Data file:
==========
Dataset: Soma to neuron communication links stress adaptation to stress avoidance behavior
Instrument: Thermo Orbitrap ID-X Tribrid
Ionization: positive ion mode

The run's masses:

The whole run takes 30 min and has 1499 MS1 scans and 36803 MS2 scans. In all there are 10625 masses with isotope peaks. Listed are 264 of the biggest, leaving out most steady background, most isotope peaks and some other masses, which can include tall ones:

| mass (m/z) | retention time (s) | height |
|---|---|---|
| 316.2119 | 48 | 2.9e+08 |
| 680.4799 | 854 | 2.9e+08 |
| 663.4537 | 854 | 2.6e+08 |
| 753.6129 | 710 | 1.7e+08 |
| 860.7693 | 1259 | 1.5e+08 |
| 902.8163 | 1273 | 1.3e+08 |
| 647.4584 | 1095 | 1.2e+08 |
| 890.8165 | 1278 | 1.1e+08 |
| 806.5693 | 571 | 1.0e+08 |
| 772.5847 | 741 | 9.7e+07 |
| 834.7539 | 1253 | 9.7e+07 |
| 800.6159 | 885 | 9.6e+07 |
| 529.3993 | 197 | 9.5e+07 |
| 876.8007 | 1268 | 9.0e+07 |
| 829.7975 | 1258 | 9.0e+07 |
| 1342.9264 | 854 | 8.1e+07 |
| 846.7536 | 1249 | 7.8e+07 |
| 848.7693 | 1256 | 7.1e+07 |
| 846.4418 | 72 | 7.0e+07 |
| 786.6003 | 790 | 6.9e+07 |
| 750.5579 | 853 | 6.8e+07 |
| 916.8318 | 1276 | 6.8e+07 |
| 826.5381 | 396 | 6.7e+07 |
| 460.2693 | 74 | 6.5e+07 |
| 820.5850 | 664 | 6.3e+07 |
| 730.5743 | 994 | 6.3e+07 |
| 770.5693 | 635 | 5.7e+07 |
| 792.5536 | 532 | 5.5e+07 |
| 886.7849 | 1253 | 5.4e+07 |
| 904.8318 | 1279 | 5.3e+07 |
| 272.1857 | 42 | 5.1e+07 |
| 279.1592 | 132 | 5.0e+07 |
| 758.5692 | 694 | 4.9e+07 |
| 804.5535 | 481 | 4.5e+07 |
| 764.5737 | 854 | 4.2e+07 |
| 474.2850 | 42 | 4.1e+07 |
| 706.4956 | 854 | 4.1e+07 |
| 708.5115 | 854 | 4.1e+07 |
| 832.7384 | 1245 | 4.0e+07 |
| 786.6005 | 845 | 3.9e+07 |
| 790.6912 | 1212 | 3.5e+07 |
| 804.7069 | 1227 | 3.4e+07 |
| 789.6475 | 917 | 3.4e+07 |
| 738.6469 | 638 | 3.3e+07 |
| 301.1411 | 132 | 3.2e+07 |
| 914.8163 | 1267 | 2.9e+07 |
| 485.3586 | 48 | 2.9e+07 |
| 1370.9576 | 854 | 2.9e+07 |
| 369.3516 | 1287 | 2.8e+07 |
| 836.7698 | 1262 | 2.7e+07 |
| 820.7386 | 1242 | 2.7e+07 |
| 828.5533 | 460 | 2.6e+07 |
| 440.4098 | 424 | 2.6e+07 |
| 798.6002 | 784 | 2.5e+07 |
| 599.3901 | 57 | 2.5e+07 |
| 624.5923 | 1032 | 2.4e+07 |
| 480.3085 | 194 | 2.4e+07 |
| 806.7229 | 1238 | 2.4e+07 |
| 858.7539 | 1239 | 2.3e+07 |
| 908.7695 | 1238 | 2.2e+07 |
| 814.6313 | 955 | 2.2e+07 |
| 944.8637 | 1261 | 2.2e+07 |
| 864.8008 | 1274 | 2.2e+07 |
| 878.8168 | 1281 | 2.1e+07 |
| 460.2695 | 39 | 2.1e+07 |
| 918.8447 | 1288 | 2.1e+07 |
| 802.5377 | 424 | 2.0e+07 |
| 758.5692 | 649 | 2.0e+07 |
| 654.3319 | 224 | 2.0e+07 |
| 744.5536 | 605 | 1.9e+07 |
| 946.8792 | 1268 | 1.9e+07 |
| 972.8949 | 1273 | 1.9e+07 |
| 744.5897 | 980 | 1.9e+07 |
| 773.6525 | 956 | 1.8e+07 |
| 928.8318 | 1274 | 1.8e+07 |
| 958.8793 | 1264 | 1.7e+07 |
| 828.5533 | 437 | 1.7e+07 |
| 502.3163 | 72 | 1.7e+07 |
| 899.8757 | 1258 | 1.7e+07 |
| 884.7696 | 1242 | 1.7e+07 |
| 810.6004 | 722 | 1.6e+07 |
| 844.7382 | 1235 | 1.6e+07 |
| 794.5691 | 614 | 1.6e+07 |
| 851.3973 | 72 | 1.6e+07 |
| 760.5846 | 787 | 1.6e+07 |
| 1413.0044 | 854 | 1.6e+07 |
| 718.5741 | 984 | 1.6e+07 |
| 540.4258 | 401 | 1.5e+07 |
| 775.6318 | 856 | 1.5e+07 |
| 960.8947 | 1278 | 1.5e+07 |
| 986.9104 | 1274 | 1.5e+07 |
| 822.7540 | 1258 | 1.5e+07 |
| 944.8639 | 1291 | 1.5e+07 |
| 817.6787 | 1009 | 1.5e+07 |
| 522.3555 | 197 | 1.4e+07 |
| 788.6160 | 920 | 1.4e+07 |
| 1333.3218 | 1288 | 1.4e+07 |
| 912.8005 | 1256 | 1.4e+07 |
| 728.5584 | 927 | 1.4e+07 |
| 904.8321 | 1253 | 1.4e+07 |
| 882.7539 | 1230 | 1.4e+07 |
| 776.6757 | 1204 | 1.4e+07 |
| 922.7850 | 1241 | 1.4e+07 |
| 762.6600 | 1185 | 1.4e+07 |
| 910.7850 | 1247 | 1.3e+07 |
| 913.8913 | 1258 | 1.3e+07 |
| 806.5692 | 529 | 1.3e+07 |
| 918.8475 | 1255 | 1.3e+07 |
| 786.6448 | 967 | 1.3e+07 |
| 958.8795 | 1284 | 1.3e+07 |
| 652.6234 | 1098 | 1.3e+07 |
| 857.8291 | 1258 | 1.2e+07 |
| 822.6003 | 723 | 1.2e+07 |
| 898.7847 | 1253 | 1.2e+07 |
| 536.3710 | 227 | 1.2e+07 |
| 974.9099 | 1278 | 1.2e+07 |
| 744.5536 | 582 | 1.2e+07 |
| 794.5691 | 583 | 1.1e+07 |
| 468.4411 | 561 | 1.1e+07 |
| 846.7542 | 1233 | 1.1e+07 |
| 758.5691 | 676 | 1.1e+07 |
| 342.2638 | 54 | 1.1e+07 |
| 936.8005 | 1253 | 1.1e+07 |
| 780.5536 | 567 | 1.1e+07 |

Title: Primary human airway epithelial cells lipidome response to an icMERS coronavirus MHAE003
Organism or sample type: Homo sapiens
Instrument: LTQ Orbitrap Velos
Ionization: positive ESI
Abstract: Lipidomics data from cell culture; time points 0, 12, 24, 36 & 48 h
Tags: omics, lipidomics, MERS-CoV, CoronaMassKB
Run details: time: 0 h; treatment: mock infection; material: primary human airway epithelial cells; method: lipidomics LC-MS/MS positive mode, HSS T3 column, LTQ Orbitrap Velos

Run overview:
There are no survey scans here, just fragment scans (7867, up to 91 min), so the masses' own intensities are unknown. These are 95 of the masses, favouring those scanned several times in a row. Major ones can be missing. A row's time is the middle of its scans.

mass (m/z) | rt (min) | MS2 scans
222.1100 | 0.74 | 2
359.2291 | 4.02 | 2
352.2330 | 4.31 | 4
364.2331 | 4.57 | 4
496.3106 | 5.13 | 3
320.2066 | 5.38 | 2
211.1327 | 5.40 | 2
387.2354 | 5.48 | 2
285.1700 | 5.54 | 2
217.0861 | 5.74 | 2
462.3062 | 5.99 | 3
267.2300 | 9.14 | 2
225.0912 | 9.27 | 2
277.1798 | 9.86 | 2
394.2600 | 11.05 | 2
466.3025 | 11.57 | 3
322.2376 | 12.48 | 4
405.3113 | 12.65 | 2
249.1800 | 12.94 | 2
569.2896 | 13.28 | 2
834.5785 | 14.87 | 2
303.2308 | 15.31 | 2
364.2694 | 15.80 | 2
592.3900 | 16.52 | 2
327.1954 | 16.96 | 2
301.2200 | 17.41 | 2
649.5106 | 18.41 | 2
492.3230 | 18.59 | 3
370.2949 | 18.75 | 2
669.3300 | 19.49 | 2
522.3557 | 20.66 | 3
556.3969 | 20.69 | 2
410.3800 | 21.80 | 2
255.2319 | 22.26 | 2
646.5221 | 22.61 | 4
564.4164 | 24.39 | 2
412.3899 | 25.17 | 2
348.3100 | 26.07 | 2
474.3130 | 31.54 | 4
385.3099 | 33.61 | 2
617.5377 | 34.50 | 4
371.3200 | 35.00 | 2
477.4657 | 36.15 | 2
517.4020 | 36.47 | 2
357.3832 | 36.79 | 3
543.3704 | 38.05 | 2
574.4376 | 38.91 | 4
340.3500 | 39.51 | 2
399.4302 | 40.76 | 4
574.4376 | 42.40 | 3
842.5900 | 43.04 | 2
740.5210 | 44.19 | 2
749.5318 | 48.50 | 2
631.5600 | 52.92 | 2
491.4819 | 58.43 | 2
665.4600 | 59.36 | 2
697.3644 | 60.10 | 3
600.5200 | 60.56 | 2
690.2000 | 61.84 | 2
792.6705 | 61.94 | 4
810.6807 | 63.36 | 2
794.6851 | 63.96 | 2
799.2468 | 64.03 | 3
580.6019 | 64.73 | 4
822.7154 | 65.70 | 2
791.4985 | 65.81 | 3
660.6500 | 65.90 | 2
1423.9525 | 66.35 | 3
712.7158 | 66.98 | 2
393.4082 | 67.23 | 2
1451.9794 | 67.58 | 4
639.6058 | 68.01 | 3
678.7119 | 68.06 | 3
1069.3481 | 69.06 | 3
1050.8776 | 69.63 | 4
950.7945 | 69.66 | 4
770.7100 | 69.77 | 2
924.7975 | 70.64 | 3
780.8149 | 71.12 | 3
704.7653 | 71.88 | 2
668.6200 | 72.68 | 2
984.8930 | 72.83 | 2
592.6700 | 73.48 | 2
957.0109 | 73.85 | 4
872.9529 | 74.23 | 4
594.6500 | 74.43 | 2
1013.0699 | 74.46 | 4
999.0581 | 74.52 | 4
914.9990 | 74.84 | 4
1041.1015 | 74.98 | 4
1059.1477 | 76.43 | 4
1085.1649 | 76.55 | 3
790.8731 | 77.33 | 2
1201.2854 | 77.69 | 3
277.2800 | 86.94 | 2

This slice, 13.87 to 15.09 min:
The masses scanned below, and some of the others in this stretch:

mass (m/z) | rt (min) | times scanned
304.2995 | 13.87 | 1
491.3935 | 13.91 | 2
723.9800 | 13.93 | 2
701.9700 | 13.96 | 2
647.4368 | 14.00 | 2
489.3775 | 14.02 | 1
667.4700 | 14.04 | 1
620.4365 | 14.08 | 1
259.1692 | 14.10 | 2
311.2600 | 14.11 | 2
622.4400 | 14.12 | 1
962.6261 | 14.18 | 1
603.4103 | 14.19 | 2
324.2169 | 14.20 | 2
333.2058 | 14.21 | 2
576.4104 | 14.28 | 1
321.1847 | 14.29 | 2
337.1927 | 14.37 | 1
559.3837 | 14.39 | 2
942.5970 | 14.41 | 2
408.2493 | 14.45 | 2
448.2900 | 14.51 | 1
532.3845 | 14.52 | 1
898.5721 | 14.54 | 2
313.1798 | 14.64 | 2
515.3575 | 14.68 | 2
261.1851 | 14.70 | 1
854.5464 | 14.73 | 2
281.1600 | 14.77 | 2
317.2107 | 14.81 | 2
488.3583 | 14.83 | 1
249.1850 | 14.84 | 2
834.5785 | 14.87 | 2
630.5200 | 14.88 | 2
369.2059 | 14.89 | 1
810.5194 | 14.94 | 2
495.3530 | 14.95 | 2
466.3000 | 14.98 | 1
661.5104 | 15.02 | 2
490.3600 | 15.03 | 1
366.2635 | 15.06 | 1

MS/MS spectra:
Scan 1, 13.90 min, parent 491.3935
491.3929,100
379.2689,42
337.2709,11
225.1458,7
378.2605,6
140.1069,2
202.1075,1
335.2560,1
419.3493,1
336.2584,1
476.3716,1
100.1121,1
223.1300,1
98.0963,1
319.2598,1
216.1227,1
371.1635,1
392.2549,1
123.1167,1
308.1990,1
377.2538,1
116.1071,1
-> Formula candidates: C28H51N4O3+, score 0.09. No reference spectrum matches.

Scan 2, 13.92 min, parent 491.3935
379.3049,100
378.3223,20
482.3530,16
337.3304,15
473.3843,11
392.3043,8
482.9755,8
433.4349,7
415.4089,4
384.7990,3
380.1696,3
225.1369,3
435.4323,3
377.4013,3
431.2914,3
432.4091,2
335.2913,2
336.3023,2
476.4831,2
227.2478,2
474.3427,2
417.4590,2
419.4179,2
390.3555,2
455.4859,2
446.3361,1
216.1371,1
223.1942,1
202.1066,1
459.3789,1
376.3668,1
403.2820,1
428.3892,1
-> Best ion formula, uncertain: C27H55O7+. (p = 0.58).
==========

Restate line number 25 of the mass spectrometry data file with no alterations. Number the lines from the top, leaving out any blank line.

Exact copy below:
| 848.7693 | 1256 | 7.1e+07 |